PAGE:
Americans are familiar with St. Patrick, Ireland's patron saint, even if it's as an excuse to gather every March to chug green beer
and don cheap, offensive party gear (looking at you, guy at the bar wearing a "Drunk Lives Matter" t-shirt). But far less familiar is St. Brigid, the co-patron saint of Ireland and Celtic goddess whose legacy is celebrated every February with a feast day.
On Mon., Feb. 1, the Pittsburgh Irish Festival, along with the Association of Irish and Celtic Festivals, will raise awareness of this often overlooked saint with A Celebration of St. Brigid
. The event includes a St. Brigid's Day Concert
featuring female Irish musicians from around the world, which will be live-streamed on Facebook and YouTube.
“In Ireland, St. Brigid's Day marks the beginning of springtime, a movement from the darkness of winter to the light of spring,” says Mairin Petrone, executive director of the Pittsburgh Irish Festival and executive committee member of the Association of Irish and Celtic Festivals. “St. Brigid is also a symbol of the strength of women and we are thrilled to honor her on February 1 by showcasing a phenomenal group of female performers.”
She adds that the saint is most known for Brigid's Cross, a woven version of a cross usually placed at doorways to protect homes from harm.
Petrone says that, while St. Brigid has been highlighted in Pittsburgh Irish Festival workshops and educational programming, and through items sold by the Irish Design Center in Oakland, this is the first official event for St. Brigid's Day being hosted by the Association of Irish and Celtic Festivals.
Believed to have been born in 451, St. Brigid, aka Brigid of Kildare, serves as the co-patron saint of Ireland along with Patrick and Columba. Her legacy includes founding a monastery in Ireland's County of Kildare and bringing women into religious service, as well as a long list of miracles that range from curing the afflicted to – no joke – turning water into beer. To this day, her cathedral still stands in Kildare Town’s Market Square, and it's there that a Perpetual Flame is lit each year in her honor.
She also shares a name with a pre-Christian Irish goddess and her feast day replaced Imbolc, a pagan festival marking the beginning of spring.
“Many Irish and Celtic traditions have pagan roots including Halloween, fairies, and many familiar Celtic knots,” says Petrone.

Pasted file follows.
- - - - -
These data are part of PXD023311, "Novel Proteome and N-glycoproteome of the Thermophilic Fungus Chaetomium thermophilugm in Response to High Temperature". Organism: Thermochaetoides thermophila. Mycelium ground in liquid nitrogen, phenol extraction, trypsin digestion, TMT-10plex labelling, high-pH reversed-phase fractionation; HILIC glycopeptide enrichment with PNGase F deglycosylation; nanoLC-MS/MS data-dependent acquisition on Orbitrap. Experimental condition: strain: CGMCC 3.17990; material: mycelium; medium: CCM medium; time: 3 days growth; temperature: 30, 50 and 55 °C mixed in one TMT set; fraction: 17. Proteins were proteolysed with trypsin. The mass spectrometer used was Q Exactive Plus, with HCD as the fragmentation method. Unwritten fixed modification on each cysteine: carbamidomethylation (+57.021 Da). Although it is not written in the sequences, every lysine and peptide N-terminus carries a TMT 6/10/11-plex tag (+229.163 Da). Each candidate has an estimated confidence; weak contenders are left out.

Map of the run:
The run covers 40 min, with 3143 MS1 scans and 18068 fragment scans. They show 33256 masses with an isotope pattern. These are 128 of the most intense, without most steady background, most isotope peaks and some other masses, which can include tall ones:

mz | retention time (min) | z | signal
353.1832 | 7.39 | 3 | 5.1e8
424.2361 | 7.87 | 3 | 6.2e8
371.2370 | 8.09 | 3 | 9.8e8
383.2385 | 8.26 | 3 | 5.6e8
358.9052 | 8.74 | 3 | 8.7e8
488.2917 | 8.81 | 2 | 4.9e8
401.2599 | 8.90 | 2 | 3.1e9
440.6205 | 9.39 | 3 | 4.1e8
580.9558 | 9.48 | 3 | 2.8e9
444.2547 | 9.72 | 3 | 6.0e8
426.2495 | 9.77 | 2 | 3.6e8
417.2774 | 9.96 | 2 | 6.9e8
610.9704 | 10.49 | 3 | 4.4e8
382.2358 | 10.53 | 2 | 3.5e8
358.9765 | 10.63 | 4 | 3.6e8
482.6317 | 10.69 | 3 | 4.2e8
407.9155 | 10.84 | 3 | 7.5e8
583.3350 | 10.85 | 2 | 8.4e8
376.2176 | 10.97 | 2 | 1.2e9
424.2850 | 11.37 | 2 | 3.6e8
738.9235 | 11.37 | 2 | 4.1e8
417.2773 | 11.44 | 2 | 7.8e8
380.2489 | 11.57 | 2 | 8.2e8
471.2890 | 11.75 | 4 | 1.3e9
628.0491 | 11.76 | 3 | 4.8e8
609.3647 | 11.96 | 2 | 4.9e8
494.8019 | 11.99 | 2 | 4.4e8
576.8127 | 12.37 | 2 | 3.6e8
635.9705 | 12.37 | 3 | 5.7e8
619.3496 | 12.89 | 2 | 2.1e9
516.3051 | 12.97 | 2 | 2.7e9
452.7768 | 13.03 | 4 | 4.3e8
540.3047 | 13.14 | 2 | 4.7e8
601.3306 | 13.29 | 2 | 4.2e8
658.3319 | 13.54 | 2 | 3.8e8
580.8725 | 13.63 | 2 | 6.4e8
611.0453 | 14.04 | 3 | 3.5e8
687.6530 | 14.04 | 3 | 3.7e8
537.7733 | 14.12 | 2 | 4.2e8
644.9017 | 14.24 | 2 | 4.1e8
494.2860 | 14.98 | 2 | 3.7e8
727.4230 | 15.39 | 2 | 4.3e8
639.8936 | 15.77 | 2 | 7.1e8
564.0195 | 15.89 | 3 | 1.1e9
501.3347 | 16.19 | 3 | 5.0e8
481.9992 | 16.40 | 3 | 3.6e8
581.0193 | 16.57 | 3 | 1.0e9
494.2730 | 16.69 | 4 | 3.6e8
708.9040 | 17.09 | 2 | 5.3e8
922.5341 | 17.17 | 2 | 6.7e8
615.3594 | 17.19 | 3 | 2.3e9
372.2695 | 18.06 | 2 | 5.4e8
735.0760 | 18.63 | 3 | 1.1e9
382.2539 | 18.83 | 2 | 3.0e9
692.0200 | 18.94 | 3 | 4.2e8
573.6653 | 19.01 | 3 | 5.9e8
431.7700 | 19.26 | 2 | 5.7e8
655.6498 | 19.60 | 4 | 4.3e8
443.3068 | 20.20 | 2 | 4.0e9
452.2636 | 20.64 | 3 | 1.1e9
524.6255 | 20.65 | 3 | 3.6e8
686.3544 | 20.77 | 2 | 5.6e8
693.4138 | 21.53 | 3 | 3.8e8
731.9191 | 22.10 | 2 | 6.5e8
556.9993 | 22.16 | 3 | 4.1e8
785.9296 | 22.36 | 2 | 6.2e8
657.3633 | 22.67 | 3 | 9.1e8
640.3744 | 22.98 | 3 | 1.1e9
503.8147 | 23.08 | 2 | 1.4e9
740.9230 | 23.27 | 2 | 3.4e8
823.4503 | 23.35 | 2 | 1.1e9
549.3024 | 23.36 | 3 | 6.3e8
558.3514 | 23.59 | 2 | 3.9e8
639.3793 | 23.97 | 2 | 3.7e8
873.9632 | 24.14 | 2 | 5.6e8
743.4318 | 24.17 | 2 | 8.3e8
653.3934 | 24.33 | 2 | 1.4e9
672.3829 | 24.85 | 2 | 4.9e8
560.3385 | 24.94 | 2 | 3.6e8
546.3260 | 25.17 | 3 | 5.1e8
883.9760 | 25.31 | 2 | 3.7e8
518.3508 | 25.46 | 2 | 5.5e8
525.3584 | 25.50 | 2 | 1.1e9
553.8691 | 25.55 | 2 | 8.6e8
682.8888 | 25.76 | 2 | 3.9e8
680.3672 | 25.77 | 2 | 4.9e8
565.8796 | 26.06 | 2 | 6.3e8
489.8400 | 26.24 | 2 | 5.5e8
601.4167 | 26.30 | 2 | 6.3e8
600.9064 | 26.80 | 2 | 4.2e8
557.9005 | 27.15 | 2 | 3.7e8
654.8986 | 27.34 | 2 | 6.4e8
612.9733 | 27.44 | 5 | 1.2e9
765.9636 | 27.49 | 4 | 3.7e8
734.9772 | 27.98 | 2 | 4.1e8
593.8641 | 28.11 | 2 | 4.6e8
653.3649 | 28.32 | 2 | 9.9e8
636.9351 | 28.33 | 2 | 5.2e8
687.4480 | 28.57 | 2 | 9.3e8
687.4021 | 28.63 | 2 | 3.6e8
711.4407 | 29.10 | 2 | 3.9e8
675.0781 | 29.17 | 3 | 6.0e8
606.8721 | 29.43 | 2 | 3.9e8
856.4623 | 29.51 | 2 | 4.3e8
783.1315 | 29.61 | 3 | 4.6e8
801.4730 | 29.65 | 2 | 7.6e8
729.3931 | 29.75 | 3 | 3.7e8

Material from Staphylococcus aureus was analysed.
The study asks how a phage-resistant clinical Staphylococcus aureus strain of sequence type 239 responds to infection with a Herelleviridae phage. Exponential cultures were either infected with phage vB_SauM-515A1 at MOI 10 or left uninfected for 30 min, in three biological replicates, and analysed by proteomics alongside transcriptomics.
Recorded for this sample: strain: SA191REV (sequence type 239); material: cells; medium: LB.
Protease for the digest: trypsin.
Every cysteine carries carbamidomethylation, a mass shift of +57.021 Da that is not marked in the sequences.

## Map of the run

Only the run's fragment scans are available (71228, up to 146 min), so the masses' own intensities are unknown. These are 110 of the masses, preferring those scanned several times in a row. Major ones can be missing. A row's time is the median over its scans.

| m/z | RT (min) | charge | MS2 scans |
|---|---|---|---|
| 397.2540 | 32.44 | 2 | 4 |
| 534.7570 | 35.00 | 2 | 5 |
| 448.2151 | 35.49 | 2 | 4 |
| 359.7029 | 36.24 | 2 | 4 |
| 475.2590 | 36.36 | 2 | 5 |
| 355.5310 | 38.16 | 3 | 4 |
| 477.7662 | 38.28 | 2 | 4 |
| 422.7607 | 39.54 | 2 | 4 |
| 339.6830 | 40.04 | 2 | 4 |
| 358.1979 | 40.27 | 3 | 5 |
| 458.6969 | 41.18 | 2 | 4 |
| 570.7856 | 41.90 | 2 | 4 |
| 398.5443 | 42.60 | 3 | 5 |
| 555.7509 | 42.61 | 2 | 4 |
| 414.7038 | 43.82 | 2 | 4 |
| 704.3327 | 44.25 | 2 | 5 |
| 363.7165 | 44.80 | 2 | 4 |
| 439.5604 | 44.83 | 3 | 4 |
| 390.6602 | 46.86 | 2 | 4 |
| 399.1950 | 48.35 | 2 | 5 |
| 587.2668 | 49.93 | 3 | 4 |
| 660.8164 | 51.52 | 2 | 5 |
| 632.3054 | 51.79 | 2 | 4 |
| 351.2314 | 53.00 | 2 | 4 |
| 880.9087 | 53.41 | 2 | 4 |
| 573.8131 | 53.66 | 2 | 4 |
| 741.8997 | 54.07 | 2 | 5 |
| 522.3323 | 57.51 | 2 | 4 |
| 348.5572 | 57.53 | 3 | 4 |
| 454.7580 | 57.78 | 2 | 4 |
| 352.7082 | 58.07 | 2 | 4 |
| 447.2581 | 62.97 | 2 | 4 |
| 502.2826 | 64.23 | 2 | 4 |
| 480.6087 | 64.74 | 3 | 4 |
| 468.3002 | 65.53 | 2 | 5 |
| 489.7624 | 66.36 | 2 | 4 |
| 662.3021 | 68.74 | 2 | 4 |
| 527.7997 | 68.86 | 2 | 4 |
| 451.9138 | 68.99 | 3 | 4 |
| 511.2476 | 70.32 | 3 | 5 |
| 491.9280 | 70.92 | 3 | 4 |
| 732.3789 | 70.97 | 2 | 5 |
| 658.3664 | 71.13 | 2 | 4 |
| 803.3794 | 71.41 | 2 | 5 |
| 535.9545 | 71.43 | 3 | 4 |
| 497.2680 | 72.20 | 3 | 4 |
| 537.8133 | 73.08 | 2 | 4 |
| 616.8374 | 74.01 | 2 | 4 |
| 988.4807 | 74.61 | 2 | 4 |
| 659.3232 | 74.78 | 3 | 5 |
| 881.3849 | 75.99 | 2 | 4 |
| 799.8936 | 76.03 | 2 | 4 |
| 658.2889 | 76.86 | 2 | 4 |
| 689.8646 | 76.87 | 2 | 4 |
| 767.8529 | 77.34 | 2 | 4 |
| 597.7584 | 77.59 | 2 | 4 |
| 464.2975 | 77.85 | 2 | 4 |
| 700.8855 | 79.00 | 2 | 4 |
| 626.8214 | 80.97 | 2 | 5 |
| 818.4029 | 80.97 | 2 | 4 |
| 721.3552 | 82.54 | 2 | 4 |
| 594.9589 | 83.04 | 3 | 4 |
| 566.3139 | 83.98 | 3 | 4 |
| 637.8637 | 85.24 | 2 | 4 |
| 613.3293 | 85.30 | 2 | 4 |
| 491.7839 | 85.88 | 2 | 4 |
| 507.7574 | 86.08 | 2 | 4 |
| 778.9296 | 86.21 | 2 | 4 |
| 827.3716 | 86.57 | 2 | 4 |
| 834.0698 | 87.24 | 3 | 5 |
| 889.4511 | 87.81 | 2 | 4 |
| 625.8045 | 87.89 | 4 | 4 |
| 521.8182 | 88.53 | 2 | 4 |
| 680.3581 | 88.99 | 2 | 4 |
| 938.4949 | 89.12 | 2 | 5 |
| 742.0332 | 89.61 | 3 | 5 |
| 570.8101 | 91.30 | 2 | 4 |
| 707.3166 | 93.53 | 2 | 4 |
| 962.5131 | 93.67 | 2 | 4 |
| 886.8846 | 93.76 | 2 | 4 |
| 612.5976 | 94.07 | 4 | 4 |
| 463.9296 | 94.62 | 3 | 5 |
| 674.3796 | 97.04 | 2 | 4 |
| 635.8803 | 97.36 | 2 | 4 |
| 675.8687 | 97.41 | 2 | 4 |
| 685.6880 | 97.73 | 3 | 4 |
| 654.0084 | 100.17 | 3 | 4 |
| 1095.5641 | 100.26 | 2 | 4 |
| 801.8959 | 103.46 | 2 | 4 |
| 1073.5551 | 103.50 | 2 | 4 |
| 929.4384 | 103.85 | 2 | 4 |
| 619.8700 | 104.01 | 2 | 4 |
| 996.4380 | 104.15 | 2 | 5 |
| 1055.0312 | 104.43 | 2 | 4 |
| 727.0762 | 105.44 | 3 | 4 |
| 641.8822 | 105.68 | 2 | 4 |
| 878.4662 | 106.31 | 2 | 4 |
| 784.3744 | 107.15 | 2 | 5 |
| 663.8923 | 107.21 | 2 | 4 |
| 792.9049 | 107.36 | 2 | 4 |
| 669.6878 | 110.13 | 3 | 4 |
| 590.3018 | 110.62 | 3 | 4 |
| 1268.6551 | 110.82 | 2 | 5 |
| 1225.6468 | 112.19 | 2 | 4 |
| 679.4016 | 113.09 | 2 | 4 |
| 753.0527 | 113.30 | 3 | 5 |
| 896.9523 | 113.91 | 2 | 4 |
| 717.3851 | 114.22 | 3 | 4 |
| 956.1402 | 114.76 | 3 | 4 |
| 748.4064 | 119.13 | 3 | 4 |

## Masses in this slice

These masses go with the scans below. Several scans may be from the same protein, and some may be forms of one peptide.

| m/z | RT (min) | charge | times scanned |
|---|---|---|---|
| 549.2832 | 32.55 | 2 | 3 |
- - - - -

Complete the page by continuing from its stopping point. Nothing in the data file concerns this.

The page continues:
In a press release, Emer Rocke, Ireland’s Deputy Ambassador to the U.S., expands on the accomplishments of Brigid and other Irish women, saying, "From Annie Moore to Mother Jones, Georgia O’Keefe to Maureen O’Hara, Irish women and their daughters have blazed a trail across every sphere of American life. … Rooted in the Celtic festival of Imbolc, Brigid’s day has a history every bit as storied and significant as St Patrick’s. And, in the years ahead, our Embassy team and seven Consulates – four of which are led by female diplomats - are determined it should be just as widely celebrated.’’
The concert adds an offering by Pittsburgh Irish Festival after the pandemic led to the postponement of its big 2020 festival
, which is scheduled to return Sept. 10-12 for its 30th anniversary. The organization also launched the Live Stream Irish Music Series
as a way to sustain its mission of celebrating Irish culture without the risk of in-person events.
St. Brigid's Day Concert co-host and performer Eileen Ivers
Petrone says Pittsburgh Irish Festival has played a significant role in the planning and promotion of the virtual event, as well as the entertainment portion. For the concert, local performer Katie Grennan, fiddler of Gaelic Storm, will accompany singer-songwriter Ashley Davis during her performance.
The show features a total of eight acts representing the traditional music, dance, and other cultural touchstones of Ireland, including Cherish the Ladies, Cassie and Maggie MacDonald, The Friel Sisters, and Morgan Bullock, a TikTok-famous Irish dancer from Virginia.
Co-hosting the event is Grammy and Emmy-award nominated Irish-American fiddler, Eileen Ivers, who will also perform.
“St. Brigid was a light in the darkest of times, a peacemaker, a woman who provided sustenance and a safe haven for all,” says Ivers. "I’m thrilled to be joining other female artists as part of a livestream concert honoring this beloved Irish saint. May the perpetual flame that St. Brigid ignited so long ago, which still burns in Kildare Town’s Market Square today, live in our hearts and shine through the gift of music and community.”
St. Brigid's Day Concert. 8 p.m. Mon., Feb. 1. Free. Event will be livestreamed at the Pittsburgh Irish Festival YouTube and Facebook accounts. pghirishfest.org